Tilt is a word often used in poker. It describes the condition in which a player ceases to act rationally, instead letting emotion take control of their betting decisions. A player on tilt will sometimes raise or call because of anger about losing the last hand or series of hands, or because of a desire not to look weak, or to show up some player because of some altercation.
Tilt causes otherwise excellent poker players to play poorly, sabotaging the rational process they should follow for making a poker decision, replacing it with decisions made irrationally, often in reaction to an event or series of events that may be completely unrelated to the decision they are making.
If you’re having trouble at the table, consider these three factors to level out your degree of tilt: identification, information, and inhibition.
If you want to stop tilting, you must first identify the factors that put you off balance in the first place. These are generally known as tilt triggers and differ from person to person.
One of the most common tilt triggers is becoming bothered by a series of losses. The cause of the losses doesn’t really matter, though this problem is often exacerbated when players suffer bad beats at the table. No matter the reason, however, many players find it difficult to play rationally when they’re on a long losing streak.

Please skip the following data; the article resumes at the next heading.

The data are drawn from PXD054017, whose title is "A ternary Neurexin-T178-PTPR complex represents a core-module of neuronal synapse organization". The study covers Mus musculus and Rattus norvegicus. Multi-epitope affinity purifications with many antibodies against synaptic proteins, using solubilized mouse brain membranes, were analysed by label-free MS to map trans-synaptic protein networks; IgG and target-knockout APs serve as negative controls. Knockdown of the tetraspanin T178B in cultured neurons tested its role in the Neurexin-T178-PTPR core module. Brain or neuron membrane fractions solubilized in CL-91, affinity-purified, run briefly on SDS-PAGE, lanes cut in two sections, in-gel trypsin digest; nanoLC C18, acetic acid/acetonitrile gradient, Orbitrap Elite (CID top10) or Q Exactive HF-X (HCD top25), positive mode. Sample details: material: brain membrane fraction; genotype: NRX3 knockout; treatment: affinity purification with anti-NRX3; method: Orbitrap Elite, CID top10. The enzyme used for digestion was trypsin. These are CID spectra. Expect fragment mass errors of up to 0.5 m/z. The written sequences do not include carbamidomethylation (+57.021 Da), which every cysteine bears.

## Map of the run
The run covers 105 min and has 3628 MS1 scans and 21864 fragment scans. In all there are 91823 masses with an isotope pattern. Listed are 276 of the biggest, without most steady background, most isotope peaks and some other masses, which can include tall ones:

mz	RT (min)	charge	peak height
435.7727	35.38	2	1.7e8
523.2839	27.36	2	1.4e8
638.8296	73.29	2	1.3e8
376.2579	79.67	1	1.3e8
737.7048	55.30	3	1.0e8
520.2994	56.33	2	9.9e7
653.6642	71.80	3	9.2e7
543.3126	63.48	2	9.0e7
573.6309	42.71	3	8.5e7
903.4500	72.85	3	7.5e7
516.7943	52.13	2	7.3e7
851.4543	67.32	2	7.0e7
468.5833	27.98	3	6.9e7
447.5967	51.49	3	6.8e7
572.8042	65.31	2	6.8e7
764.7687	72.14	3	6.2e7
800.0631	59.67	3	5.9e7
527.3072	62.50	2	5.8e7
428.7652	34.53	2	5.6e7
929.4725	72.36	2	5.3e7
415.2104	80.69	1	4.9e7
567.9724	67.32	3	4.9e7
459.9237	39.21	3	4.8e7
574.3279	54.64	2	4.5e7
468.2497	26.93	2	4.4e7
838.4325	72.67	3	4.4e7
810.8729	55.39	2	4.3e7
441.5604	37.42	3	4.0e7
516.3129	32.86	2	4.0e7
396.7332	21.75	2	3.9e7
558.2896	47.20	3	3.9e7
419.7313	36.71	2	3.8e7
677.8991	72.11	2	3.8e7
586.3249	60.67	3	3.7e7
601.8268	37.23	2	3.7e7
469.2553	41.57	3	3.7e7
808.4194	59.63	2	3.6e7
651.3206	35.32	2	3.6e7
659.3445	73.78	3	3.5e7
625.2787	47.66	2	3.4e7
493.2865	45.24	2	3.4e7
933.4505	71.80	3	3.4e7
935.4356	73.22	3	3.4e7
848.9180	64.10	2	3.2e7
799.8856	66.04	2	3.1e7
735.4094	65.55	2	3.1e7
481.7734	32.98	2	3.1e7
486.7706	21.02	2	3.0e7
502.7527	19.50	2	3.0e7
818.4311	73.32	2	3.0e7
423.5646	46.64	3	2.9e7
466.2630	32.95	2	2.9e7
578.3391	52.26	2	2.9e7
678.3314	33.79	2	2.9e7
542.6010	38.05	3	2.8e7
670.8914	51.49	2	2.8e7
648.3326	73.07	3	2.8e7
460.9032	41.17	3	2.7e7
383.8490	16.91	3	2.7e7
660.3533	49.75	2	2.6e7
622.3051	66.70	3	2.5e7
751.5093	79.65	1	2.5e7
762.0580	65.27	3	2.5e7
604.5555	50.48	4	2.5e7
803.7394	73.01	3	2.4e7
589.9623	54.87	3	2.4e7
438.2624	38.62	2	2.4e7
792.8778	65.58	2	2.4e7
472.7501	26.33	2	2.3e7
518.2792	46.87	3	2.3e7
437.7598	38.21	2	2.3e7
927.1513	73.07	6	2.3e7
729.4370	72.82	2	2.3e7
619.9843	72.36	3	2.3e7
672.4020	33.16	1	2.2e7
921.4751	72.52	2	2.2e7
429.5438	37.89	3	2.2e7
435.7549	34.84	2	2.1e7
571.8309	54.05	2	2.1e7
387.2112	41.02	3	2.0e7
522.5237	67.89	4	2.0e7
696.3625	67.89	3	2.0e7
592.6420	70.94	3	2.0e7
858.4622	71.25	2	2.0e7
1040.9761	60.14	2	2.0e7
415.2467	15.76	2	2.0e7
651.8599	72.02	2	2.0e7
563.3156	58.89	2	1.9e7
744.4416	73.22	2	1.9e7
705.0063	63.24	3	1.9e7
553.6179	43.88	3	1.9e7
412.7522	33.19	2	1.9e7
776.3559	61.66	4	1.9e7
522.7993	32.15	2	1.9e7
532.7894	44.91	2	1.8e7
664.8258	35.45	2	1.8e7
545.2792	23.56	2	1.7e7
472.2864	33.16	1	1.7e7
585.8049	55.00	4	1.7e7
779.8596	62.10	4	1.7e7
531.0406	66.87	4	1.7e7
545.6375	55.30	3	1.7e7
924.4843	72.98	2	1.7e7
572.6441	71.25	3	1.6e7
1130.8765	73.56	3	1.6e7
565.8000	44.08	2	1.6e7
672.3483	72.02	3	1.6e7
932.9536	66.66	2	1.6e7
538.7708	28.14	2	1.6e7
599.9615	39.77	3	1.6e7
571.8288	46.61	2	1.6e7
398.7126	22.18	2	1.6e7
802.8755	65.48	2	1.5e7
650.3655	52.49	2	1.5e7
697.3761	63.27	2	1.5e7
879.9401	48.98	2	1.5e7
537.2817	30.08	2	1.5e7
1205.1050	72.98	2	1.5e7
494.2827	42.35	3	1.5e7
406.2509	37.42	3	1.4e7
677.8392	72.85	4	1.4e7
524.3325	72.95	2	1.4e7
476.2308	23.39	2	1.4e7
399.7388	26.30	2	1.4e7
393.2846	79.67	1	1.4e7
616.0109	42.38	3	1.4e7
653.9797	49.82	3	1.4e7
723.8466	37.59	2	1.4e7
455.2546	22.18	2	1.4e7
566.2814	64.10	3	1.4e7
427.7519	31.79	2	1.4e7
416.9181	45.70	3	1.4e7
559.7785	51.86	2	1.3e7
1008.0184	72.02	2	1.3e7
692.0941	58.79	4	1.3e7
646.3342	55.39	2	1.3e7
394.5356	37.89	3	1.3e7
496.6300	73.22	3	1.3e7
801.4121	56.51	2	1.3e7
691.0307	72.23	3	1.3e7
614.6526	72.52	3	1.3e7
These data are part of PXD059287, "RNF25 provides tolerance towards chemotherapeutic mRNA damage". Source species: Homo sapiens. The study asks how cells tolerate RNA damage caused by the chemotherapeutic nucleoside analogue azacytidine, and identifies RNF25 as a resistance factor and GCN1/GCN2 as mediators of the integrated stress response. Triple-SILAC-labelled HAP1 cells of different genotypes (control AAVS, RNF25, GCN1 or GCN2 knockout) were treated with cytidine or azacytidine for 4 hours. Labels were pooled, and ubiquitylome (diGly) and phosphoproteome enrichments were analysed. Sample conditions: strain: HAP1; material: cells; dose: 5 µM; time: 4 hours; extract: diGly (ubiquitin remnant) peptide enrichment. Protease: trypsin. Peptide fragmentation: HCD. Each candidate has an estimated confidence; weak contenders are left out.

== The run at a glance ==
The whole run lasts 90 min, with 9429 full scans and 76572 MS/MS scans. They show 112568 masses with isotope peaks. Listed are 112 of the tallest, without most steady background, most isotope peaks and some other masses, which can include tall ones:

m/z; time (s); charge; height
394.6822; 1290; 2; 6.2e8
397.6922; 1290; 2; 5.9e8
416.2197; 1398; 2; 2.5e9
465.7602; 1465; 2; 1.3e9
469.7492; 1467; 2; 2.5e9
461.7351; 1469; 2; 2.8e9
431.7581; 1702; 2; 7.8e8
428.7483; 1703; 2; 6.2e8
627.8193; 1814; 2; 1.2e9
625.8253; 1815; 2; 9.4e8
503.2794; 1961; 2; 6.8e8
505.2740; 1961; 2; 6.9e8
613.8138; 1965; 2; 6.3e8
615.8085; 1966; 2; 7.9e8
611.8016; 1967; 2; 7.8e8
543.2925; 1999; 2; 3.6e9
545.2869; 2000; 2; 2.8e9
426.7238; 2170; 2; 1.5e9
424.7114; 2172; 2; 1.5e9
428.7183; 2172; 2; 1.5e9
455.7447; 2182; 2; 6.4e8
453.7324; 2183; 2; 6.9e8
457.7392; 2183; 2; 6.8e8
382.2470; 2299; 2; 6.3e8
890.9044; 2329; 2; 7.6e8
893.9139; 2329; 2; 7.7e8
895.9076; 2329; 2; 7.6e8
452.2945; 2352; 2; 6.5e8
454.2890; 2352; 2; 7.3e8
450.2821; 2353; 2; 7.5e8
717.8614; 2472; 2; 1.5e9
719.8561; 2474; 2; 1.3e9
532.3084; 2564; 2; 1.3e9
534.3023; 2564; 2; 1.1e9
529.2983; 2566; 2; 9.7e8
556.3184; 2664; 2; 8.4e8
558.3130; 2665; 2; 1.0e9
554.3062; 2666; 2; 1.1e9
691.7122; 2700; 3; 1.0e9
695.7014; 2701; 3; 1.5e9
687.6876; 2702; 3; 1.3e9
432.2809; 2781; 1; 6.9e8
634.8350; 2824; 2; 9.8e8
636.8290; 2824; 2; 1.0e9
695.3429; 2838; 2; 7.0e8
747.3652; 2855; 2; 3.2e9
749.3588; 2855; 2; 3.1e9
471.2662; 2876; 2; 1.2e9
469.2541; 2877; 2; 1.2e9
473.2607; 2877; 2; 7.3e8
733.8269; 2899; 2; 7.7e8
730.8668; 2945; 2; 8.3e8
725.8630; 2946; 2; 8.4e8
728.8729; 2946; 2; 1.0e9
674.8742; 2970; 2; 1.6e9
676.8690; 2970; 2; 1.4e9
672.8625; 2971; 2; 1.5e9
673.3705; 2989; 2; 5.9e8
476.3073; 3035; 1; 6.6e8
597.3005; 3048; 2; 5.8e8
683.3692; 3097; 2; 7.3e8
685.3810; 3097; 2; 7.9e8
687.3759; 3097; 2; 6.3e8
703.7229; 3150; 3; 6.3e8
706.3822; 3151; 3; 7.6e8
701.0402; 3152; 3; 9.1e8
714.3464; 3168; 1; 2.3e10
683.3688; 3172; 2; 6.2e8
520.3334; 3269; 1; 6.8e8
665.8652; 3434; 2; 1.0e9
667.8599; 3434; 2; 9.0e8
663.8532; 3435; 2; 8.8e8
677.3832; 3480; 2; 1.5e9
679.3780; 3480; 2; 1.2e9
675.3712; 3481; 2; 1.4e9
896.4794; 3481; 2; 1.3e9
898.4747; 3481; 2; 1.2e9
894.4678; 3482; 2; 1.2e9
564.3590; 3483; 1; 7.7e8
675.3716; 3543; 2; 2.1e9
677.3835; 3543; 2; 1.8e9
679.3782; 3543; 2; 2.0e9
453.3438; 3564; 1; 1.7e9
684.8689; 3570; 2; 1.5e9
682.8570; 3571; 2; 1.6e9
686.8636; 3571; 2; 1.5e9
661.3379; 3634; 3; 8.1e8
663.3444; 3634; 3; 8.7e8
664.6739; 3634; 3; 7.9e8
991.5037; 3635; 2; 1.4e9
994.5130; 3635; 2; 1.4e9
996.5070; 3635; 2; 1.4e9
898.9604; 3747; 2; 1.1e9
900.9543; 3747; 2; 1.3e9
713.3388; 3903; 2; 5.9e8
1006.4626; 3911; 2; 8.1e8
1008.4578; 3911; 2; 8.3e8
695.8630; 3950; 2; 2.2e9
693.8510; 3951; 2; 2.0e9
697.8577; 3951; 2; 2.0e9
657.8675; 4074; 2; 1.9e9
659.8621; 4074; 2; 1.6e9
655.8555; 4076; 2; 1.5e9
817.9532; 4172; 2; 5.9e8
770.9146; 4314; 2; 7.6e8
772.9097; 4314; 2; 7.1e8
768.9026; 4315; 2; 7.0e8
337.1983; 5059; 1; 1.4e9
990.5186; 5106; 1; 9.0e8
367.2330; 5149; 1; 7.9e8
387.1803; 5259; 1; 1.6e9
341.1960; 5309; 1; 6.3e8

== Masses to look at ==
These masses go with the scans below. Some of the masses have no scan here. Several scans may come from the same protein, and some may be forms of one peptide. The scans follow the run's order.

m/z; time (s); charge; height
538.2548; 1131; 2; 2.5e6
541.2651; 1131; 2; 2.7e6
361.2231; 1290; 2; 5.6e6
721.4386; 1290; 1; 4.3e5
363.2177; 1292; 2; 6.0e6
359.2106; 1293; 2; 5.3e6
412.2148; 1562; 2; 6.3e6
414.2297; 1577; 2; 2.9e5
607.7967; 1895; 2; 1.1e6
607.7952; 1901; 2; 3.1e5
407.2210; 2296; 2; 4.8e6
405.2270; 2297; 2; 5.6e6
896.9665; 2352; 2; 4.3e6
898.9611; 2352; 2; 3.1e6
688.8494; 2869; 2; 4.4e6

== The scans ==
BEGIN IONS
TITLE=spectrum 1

Conversely, there are some players who go on tilt when they’re winning. There’s something about the accumulation of chips that injects some mania into their play. They become unreasonably aggressive, replacing their thoughtful play with impulsive play.
I’m not talking about rationally taking advantage of a winning image that might cause opponents to fold more frequently in the face of your bets. Rather, I’m talking about becoming unreasonably aggressive, as winning affects them emotionally, clouding their judgment.
Another common cause of tilt happens when players let emotion take over during a long session at the table. They grow tired, undisciplined, and highly reactive. While their “fully awake” brain has excellent filters for keeping emotions from seeping into the decision-making process, those filters become less effective the longer they play. Early in their session, they’re fine, but after three hours, these filters may disappear and these players become more reactive and less focused. This can trigger tilt.
External factors, unrelated to the play of the hand itself, can also cause tilt. Some players become unreasonably disturbed by noises or comments made by their opponents. They can’t stand to be taunted, shown up, or made to look foolish. When opponents do this to them, their betting becomes irrational. For others, player personalities, quirks, topics of conversation, or the like set them off.
Poker Information is poker knowledge, and knowledge is power. The more relevant facts you have, the better you’ll be at withstanding the crushing impact of bad beats. This information takes two general forms – facts about the game itself, and specific facts about yourself.